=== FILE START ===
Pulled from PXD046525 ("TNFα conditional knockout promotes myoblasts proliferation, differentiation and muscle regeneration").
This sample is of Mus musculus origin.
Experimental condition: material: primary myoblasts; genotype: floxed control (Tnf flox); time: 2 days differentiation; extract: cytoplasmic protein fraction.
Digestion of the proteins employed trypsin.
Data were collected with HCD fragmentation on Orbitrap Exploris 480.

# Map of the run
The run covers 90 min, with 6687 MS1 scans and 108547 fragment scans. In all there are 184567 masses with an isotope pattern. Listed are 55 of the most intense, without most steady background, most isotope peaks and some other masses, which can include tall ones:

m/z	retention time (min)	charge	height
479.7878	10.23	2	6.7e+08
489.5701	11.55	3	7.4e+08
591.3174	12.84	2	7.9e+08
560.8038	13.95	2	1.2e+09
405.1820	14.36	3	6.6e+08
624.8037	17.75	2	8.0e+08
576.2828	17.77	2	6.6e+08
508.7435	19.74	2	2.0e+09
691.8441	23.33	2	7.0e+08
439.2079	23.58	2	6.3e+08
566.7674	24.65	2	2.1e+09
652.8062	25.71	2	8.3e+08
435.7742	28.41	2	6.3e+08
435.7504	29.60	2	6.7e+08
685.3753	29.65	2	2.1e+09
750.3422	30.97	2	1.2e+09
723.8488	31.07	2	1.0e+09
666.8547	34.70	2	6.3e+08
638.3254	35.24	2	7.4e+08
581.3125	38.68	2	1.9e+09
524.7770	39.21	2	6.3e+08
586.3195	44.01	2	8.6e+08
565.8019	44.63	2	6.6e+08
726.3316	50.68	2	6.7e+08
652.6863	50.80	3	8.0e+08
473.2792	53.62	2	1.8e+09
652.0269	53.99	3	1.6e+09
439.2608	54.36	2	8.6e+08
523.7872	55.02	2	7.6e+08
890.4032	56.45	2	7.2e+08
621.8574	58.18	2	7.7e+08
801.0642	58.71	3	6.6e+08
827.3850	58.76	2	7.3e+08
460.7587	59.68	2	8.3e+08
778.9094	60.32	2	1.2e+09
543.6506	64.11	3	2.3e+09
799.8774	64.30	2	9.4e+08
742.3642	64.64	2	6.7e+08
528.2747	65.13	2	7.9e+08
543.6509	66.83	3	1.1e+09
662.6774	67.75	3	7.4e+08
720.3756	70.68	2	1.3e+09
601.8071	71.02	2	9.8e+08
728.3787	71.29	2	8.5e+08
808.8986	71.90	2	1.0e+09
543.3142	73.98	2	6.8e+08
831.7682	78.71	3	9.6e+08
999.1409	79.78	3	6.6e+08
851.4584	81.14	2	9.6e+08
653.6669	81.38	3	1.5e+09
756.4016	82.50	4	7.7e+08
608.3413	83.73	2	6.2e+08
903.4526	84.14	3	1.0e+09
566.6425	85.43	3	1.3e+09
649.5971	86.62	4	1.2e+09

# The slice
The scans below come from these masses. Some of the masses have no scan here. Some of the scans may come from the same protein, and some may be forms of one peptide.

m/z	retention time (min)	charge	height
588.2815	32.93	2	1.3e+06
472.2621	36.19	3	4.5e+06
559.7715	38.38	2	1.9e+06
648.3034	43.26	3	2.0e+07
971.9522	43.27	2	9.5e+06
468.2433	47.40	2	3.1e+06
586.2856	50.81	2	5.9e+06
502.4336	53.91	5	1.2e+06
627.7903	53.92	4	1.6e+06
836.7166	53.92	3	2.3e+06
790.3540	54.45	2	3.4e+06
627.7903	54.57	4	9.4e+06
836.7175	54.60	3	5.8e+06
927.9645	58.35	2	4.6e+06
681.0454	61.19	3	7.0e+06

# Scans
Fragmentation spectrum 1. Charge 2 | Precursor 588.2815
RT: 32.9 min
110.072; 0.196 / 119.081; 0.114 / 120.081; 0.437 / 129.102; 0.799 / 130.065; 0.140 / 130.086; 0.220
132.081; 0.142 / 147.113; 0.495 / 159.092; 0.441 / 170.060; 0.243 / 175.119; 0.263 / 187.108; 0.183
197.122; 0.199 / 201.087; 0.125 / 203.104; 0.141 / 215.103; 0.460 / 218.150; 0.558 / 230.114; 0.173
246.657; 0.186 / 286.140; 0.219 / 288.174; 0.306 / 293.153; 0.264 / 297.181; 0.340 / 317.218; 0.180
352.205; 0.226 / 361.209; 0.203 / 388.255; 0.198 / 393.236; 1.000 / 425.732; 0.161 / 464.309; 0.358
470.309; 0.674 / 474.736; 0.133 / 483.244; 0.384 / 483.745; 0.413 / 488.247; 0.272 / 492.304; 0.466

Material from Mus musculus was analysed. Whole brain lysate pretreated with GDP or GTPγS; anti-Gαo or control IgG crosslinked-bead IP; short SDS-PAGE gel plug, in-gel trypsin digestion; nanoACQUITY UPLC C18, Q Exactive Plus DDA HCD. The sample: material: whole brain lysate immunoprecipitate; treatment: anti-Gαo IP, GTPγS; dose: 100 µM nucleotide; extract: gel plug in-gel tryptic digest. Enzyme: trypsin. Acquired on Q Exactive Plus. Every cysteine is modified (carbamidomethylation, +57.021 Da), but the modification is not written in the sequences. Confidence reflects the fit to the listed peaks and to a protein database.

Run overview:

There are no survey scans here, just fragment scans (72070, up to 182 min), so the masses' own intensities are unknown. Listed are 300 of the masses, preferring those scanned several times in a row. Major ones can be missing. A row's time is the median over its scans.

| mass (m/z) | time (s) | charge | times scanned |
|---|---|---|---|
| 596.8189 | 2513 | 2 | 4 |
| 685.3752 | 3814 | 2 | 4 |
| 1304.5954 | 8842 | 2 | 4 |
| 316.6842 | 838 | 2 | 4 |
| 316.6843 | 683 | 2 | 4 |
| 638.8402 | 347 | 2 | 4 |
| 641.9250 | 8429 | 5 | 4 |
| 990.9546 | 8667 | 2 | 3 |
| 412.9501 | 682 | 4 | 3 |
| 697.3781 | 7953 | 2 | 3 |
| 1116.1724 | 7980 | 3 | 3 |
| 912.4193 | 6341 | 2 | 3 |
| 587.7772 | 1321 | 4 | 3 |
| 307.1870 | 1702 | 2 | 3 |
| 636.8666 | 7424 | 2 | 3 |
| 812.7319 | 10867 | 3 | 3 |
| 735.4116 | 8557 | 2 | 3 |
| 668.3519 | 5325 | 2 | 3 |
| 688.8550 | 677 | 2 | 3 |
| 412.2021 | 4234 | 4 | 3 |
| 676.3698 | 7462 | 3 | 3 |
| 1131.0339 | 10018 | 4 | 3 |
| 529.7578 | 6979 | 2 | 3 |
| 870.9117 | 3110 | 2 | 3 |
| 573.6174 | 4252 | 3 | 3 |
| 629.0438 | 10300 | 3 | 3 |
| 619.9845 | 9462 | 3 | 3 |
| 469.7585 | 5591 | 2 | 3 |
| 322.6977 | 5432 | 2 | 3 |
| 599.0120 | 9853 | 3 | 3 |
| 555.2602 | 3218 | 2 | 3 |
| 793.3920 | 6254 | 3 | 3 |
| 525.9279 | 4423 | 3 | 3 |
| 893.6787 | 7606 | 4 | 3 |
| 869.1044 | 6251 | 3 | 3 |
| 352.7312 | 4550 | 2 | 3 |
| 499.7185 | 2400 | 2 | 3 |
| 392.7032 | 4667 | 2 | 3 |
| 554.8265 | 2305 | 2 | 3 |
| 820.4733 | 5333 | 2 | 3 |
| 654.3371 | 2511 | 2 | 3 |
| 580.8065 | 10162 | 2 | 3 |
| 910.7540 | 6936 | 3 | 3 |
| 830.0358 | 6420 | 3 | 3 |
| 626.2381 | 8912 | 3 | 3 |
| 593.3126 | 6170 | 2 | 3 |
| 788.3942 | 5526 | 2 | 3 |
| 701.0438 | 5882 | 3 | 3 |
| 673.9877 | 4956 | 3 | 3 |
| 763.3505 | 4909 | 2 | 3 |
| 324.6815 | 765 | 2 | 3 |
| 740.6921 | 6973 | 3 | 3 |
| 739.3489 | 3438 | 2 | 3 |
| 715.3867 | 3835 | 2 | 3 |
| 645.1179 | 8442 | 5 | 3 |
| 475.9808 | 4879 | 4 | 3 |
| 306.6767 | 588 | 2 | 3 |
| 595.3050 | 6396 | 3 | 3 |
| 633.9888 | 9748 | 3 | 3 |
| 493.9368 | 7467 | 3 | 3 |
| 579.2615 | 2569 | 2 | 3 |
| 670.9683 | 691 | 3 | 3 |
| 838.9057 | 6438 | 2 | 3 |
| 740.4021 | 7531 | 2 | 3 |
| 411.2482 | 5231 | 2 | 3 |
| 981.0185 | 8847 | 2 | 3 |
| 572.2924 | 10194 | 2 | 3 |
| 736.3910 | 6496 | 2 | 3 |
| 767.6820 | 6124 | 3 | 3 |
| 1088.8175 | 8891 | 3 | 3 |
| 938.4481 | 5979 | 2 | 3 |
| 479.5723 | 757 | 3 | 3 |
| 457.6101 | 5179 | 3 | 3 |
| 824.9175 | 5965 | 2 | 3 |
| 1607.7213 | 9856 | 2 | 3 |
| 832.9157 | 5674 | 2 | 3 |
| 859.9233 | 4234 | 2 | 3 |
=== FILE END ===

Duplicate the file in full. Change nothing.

Pulled from PXD046525 ("TNFα conditional knockout promotes myoblasts proliferation, differentiation and muscle regeneration").
This sample is of Mus musculus origin.
Experimental condition: material: primary myoblasts; genotype: floxed control (Tnf flox); time: 2 days differentiation; extract: cytoplasmic protein fraction.
Digestion of the proteins employed trypsin.
Data were collected with HCD fragmentation on Orbitrap Exploris 480.

# Map of the run
The run covers 90 min, with 6687 MS1 scans and 108547 fragment scans. In all there are 184567 masses with an isotope pattern. Listed are 55 of the most intense, without most steady background, most isotope peaks and some other masses, which can include tall ones:

m/z	retention time (min)	charge	height
479.7878	10.23	2	6.7e+08
489.5701	11.55	3	7.4e+08
591.3174	12.84	2	7.9e+08
560.8038	13.95	2	1.2e+09
405.1820	14.36	3	6.6e+08
624.8037	17.75	2	8.0e+08
576.2828	17.77	2	6.6e+08
508.7435	19.74	2	2.0e+09
691.8441	23.33	2	7.0e+08
439.2079	23.58	2	6.3e+08
566.7674	24.65	2	2.1e+09
652.8062	25.71	2	8.3e+08
435.7742	28.41	2	6.3e+08
435.7504	29.60	2	6.7e+08
685.3753	29.65	2	2.1e+09
750.3422	30.97	2	1.2e+09
723.8488	31.07	2	1.0e+09
666.8547	34.70	2	6.3e+08
638.3254	35.24	2	7.4e+08
581.3125	38.68	2	1.9e+09
524.7770	39.21	2	6.3e+08
586.3195	44.01	2	8.6e+08
565.8019	44.63	2	6.6e+08
726.3316	50.68	2	6.7e+08
652.6863	50.80	3	8.0e+08
473.2792	53.62	2	1.8e+09
652.0269	53.99	3	1.6e+09
439.2608	54.36	2	8.6e+08
523.7872	55.02	2	7.6e+08
890.4032	56.45	2	7.2e+08
621.8574	58.18	2	7.7e+08
801.0642	58.71	3	6.6e+08
827.3850	58.76	2	7.3e+08
460.7587	59.68	2	8.3e+08
778.9094	60.32	2	1.2e+09
543.6506	64.11	3	2.3e+09
799.8774	64.30	2	9.4e+08
742.3642	64.64	2	6.7e+08
528.2747	65.13	2	7.9e+08
543.6509	66.83	3	1.1e+09
662.6774	67.75	3	7.4e+08
720.3756	70.68	2	1.3e+09
601.8071	71.02	2	9.8e+08
728.3787	71.29	2	8.5e+08
808.8986	71.90	2	1.0e+09
543.3142	73.98	2	6.8e+08
831.7682	78.71	3	9.6e+08
999.1409	79.78	3	6.6e+08
851.4584	81.14	2	9.6e+08
653.6669	81.38	3	1.5e+09
756.4016	82.50	4	7.7e+08
608.3413	83.73	2	6.2e+08
903.4526	84.14	3	1.0e+09
566.6425	85.43	3	1.3e+09
649.5971	86.62	4	1.2e+09

# The slice
The scans below come from these masses. Some of the masses have no scan here. Some of the scans may come from the same protein, and some may be forms of one peptide.

m/z	retention time (min)	charge	height
588.2815	32.93	2	1.3e+06
472.2621	36.19	3	4.5e+06
559.7715	38.38	2	1.9e+06
648.3034	43.26	3	2.0e+07
971.9522	43.27	2	9.5e+06
468.2433	47.40	2	3.1e+06
586.2856	50.81	2	5.9e+06
502.4336	53.91	5	1.2e+06
627.7903	53.92	4	1.6e+06
836.7166	53.92	3	2.3e+06
790.3540	54.45	2	3.4e+06
627.7903	54.57	4	9.4e+06
836.7175	54.60	3	5.8e+06
927.9645	58.35	2	4.6e+06
681.0454	61.19	3	7.0e+06

# Scans
Fragmentation spectrum 1. Charge 2 | Precursor 588.2815
RT: 32.9 min
110.072; 0.196 / 119.081; 0.114 / 120.081; 0.437 / 129.102; 0.799 / 130.065; 0.140 / 130.086; 0.220
132.081; 0.142 / 147.113; 0.495 / 159.092; 0.441 / 170.060; 0.243 / 175.119; 0.263 / 187.108; 0.183
197.122; 0.199 / 201.087; 0.125 / 203.104; 0.141 / 215.103; 0.460 / 218.150; 0.558 / 230.114; 0.173
246.657; 0.186 / 286.140; 0.219 / 288.174; 0.306 / 293.153; 0.264 / 297.181; 0.340 / 317.218; 0.180
352.205; 0.226 / 361.209; 0.203 / 388.255; 0.198 / 393.236; 1.000 / 425.732; 0.161 / 464.309; 0.358
470.309; 0.674 / 474.736; 0.133 / 483.244; 0.384 / 483.745; 0.413 / 488.247; 0.272 / 492.304; 0.466

Material from Mus musculus was analysed. Whole brain lysate pretreated with GDP or GTPγS; anti-Gαo or control IgG crosslinked-bead IP; short SDS-PAGE gel plug, in-gel trypsin digestion; nanoACQUITY UPLC C18, Q Exactive Plus DDA HCD. The sample: material: whole brain lysate immunoprecipitate; treatment: anti-Gαo IP, GTPγS; dose: 100 µM nucleotide; extract: gel plug in-gel tryptic digest. Enzyme: trypsin. Acquired on Q Exactive Plus. Every cysteine is modified (carbamidomethylation, +57.021 Da), but the modification is not written in the sequences. Confidence reflects the fit to the listed peaks and to a protein database.

Run overview:

There are no survey scans here, just fragment scans (72070, up to 182 min), so the masses' own intensities are unknown. Listed are 300 of the masses, preferring those scanned several times in a row. Major ones can be missing. A row's time is the median over its scans.

| mass (m/z) | time (s) | charge | times scanned |
|---|---|---|---|
| 596.8189 | 2513 | 2 | 4 |
| 685.3752 | 3814 | 2 | 4 |
| 1304.5954 | 8842 | 2 | 4 |
| 316.6842 | 838 | 2 | 4 |
| 316.6843 | 683 | 2 | 4 |
| 638.8402 | 347 | 2 | 4 |
| 641.9250 | 8429 | 5 | 4 |
| 990.9546 | 8667 | 2 | 3 |
| 412.9501 | 682 | 4 | 3 |
| 697.3781 | 7953 | 2 | 3 |
| 1116.1724 | 7980 | 3 | 3 |
| 912.4193 | 6341 | 2 | 3 |
| 587.7772 | 1321 | 4 | 3 |
| 307.1870 | 1702 | 2 | 3 |
| 636.8666 | 7424 | 2 | 3 |
| 812.7319 | 10867 | 3 | 3 |
| 735.4116 | 8557 | 2 | 3 |
| 668.3519 | 5325 | 2 | 3 |
| 688.8550 | 677 | 2 | 3 |
| 412.2021 | 4234 | 4 | 3 |
| 676.3698 | 7462 | 3 | 3 |
| 1131.0339 | 10018 | 4 | 3 |
| 529.7578 | 6979 | 2 | 3 |
| 870.9117 | 3110 | 2 | 3 |
| 573.6174 | 4252 | 3 | 3 |
| 629.0438 | 10300 | 3 | 3 |
| 619.9845 | 9462 | 3 | 3 |
| 469.7585 | 5591 | 2 | 3 |
| 322.6977 | 5432 | 2 | 3 |
| 599.0120 | 9853 | 3 | 3 |
| 555.2602 | 3218 | 2 | 3 |
| 793.3920 | 6254 | 3 | 3 |
| 525.9279 | 4423 | 3 | 3 |
| 893.6787 | 7606 | 4 | 3 |
| 869.1044 | 6251 | 3 | 3 |
| 352.7312 | 4550 | 2 | 3 |
| 499.7185 | 2400 | 2 | 3 |
| 392.7032 | 4667 | 2 | 3 |
| 554.8265 | 2305 | 2 | 3 |
| 820.4733 | 5333 | 2 | 3 |
| 654.3371 | 2511 | 2 | 3 |
| 580.8065 | 10162 | 2 | 3 |
| 910.7540 | 6936 | 3 | 3 |
| 830.0358 | 6420 | 3 | 3 |
| 626.2381 | 8912 | 3 | 3 |
| 593.3126 | 6170 | 2 | 3 |
| 788.3942 | 5526 | 2 | 3 |
| 701.0438 | 5882 | 3 | 3 |
| 673.9877 | 4956 | 3 | 3 |
| 763.3505 | 4909 | 2 | 3 |
| 324.6815 | 765 | 2 | 3 |
| 740.6921 | 6973 | 3 | 3 |
| 739.3489 | 3438 | 2 | 3 |
| 715.3867 | 3835 | 2 | 3 |
| 645.1179 | 8442 | 5 | 3 |
| 475.9808 | 4879 | 4 | 3 |
| 306.6767 | 588 | 2 | 3 |
| 595.3050 | 6396 | 3 | 3 |
| 633.9888 | 9748 | 3 | 3 |
| 493.9368 | 7467 | 3 | 3 |
| 579.2615 | 2569 | 2 | 3 |
| 670.9683 | 691 | 3 | 3 |
| 838.9057 | 6438 | 2 | 3 |
| 740.4021 | 7531 | 2 | 3 |
| 411.2482 | 5231 | 2 | 3 |
| 981.0185 | 8847 | 2 | 3 |
| 572.2924 | 10194 | 2 | 3 |
| 736.3910 | 6496 | 2 | 3 |
| 767.6820 | 6124 | 3 | 3 |
| 1088.8175 | 8891 | 3 | 3 |
| 938.4481 | 5979 | 2 | 3 |
| 479.5723 | 757 | 3 | 3 |
| 457.6101 | 5179 | 3 | 3 |
| 824.9175 | 5965 | 2 | 3 |
| 1607.7213 | 9856 | 2 | 3 |
| 832.9157 | 5674 | 2 | 3 |
| 859.9233 | 4234 | 2 | 3 |